Robocalls case judge awards Tory MPs 'modest' legal costs
A federal court judge has awarded Conservative MPs $13,206 instead of $355,000 in legal costs
A Federal Court judge has ruled that nine individuals who launched a legal challenge against seven Conservative MPs over allegations of widespread vote suppression through automated robocalls during the 2011 federal election will only have to pay a fraction of the legal costs sought by the elected officials.
In June, the Conservative MPs filed a reimbursement request seeking $355,000 in legal costs from the nine individuals who launched the case, after the Federal Court ruled in May that it would not annul the results of the 2011 federal election in the ridings won by Conservative MPs.
In his 15-page ruling, Justice Richard G. Mosley awarded the Conservative MPs a "modest" $13,206 to cover the costs of the hearing plus disbursements.
Mosley ruled that he was satisfied that the nine individuals, whose case was backed by the Council of Canadians, were "genuine public interest litigants motivated by a higher purpose."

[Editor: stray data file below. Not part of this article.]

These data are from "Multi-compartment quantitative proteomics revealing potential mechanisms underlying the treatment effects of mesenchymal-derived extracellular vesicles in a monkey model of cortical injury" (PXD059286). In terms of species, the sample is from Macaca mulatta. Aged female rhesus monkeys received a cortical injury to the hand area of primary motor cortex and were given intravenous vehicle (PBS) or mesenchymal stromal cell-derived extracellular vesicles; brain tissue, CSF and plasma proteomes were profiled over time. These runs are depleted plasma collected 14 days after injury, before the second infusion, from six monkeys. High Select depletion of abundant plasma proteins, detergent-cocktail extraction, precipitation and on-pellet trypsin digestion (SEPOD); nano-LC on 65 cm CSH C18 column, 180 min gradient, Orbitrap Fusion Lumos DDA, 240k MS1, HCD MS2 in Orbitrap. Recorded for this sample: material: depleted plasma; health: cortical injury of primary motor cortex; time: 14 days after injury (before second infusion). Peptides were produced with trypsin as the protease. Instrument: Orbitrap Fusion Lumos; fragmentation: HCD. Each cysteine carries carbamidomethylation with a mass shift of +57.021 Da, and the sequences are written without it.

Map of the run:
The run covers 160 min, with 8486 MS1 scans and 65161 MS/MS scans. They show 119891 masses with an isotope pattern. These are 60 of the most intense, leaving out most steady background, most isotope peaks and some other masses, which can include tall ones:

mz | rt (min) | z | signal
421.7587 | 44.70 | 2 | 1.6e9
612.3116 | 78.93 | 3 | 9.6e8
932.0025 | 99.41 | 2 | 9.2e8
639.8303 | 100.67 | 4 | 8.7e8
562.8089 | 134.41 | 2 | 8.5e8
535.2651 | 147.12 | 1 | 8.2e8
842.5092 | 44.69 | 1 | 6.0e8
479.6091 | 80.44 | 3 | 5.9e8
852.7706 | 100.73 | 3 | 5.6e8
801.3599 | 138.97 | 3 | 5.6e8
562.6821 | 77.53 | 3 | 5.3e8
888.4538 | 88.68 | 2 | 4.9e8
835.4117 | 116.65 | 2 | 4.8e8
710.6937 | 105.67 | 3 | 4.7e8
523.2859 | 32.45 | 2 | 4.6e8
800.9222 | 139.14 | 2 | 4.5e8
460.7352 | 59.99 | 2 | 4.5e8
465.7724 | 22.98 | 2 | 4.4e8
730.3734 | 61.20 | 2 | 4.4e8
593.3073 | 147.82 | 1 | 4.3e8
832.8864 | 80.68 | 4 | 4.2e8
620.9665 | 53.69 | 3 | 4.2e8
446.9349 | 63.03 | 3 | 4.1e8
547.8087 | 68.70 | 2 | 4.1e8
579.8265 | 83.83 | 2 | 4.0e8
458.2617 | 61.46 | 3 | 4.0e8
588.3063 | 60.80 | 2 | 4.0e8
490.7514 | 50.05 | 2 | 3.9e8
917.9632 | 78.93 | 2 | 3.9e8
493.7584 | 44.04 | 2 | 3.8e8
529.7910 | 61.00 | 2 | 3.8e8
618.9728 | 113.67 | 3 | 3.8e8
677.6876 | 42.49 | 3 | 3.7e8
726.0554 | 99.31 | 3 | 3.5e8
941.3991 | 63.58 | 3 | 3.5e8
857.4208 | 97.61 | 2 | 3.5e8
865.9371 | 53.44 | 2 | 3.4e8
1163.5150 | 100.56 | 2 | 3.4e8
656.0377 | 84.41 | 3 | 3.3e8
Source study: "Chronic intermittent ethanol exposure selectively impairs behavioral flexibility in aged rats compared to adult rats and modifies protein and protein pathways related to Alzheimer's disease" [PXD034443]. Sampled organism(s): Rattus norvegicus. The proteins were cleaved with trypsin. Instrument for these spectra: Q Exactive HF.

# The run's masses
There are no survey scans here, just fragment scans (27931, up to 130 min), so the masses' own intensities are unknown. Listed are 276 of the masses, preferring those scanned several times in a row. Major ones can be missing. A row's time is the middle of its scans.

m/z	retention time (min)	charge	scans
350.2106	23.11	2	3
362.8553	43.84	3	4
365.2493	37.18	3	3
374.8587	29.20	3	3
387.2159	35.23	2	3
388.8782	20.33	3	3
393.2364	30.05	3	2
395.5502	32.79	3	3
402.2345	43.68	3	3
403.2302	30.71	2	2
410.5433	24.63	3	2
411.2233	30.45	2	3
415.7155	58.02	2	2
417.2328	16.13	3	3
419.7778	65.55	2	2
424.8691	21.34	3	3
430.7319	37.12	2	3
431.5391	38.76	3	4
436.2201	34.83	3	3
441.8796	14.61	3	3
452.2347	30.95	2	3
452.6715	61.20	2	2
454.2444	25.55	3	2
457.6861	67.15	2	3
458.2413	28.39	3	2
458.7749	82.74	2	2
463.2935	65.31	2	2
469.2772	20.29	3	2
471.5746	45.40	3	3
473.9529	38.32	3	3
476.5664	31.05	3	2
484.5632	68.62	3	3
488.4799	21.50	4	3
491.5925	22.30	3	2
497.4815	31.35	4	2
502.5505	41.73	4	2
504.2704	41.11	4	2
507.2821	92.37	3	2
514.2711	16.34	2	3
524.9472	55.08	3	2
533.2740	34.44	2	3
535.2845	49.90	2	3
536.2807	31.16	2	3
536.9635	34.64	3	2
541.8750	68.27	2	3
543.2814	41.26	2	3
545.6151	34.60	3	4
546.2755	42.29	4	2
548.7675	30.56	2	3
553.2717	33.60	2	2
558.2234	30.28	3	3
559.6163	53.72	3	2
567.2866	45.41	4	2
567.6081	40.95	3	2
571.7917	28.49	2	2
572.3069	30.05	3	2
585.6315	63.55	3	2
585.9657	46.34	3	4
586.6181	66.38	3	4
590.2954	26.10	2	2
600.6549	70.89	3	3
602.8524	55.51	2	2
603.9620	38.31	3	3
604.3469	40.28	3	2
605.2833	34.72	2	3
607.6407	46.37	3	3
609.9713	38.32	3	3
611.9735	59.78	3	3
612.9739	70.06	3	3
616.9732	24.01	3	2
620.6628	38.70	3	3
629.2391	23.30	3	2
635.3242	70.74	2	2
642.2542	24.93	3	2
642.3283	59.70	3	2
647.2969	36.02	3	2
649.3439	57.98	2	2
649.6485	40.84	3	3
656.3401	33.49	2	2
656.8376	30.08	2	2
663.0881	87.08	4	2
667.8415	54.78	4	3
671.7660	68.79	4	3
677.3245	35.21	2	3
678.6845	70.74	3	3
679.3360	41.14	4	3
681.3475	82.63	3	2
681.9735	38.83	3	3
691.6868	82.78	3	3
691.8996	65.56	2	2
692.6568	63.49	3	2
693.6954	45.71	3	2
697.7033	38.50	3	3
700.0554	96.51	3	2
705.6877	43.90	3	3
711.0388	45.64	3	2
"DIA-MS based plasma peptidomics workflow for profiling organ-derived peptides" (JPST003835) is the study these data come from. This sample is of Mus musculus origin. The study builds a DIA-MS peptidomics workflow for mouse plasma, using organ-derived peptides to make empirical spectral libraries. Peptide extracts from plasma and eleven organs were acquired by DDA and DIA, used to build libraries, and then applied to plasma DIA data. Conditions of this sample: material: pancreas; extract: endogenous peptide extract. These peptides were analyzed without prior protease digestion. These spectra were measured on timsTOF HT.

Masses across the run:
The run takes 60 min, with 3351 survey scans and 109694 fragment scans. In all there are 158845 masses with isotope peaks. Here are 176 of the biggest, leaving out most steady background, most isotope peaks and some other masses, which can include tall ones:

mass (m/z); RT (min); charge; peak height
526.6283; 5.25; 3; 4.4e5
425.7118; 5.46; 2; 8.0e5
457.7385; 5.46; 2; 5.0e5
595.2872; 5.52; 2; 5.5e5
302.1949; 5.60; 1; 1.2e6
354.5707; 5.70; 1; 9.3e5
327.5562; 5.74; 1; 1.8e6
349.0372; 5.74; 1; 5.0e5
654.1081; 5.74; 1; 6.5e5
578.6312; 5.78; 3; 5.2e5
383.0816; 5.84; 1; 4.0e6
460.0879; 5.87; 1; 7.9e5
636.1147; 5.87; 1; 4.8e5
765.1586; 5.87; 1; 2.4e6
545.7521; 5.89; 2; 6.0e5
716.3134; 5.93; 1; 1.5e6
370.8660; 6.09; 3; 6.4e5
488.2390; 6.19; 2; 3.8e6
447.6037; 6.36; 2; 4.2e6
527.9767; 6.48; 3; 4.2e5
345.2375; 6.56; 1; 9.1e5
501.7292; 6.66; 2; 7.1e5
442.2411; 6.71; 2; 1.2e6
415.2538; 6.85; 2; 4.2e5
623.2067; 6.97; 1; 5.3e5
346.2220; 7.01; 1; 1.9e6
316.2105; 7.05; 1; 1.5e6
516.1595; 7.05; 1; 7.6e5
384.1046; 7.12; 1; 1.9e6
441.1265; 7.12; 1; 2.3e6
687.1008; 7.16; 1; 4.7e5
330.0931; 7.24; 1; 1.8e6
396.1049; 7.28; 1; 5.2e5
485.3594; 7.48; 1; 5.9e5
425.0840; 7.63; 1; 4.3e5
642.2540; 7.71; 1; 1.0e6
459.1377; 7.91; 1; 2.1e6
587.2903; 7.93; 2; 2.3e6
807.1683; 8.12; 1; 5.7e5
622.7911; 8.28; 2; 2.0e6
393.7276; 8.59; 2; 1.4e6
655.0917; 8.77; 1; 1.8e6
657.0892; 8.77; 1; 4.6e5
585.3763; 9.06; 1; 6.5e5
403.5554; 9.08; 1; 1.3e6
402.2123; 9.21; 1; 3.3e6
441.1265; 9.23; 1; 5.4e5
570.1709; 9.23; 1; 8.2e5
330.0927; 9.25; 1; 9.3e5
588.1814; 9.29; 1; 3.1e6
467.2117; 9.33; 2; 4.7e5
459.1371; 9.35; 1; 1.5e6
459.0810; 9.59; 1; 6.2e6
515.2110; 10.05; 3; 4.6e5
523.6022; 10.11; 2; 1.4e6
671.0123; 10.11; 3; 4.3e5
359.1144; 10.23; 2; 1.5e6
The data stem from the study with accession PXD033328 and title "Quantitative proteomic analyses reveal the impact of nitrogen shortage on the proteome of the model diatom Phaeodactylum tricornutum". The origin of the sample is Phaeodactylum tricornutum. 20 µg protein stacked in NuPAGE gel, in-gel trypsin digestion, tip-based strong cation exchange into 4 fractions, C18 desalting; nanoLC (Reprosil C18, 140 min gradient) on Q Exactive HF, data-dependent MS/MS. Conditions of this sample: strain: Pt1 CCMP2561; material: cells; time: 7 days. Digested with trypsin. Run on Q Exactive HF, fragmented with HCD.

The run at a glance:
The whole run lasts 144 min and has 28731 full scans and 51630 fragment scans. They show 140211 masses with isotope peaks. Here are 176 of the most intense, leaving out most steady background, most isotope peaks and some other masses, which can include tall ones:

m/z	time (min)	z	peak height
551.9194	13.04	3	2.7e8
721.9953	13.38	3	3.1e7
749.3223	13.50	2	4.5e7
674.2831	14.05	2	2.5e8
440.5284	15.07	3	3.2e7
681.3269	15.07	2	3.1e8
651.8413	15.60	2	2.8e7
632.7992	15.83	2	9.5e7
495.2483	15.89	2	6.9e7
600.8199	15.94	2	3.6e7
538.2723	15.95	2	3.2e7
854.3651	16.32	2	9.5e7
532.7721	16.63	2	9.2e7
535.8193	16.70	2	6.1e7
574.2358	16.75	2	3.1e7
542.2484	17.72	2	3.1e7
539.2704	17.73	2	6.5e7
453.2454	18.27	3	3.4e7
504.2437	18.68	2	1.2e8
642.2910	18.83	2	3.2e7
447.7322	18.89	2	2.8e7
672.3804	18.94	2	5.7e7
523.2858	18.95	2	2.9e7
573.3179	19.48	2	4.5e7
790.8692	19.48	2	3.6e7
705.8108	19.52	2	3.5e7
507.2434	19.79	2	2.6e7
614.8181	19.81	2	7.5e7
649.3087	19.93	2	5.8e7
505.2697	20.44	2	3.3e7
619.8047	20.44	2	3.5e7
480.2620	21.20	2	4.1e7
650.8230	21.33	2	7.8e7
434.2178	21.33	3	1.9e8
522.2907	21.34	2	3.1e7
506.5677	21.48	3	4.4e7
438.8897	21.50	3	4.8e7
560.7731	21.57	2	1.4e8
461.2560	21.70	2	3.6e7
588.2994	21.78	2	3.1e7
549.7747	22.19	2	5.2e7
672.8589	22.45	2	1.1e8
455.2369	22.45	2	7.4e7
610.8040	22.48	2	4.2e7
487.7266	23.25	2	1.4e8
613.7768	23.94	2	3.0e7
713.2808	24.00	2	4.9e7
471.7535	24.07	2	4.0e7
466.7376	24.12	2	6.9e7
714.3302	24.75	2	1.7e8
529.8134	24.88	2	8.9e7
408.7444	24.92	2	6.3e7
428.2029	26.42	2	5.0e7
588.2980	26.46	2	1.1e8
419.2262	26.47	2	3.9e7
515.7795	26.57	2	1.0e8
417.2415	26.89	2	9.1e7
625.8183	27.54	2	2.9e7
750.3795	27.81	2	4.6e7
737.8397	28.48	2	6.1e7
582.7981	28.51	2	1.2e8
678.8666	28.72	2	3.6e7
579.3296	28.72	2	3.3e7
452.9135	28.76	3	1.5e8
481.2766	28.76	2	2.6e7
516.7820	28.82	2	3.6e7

"This was not a case of unwarranted election challenges. There was a factual foundation, albeit one which I ultimately found fell short of meeting the statutory threshold required to annul the election results in their riding."
The Conservative Party of Canada, which backed the MPs during the proceedings, welcomed Justice Mosley's ruling.
In an email to CBC News, Cory Hann, the director of communications for the party, said, "Conservative MPs won the case."
"The judge looked at all costs submissions and awarded the Conservative MPs costs for defending their legal and legitimate election results," Hann said.
Peggy Walsh Craig, one of the applicants in the legal challenge, said in a written statement provided by the Council of Canadians to CBC News, “I’m pleased that the judge recognized the merits of our case and the integrity which our lawyers, the Council of Canadians and all the applicants brought forward."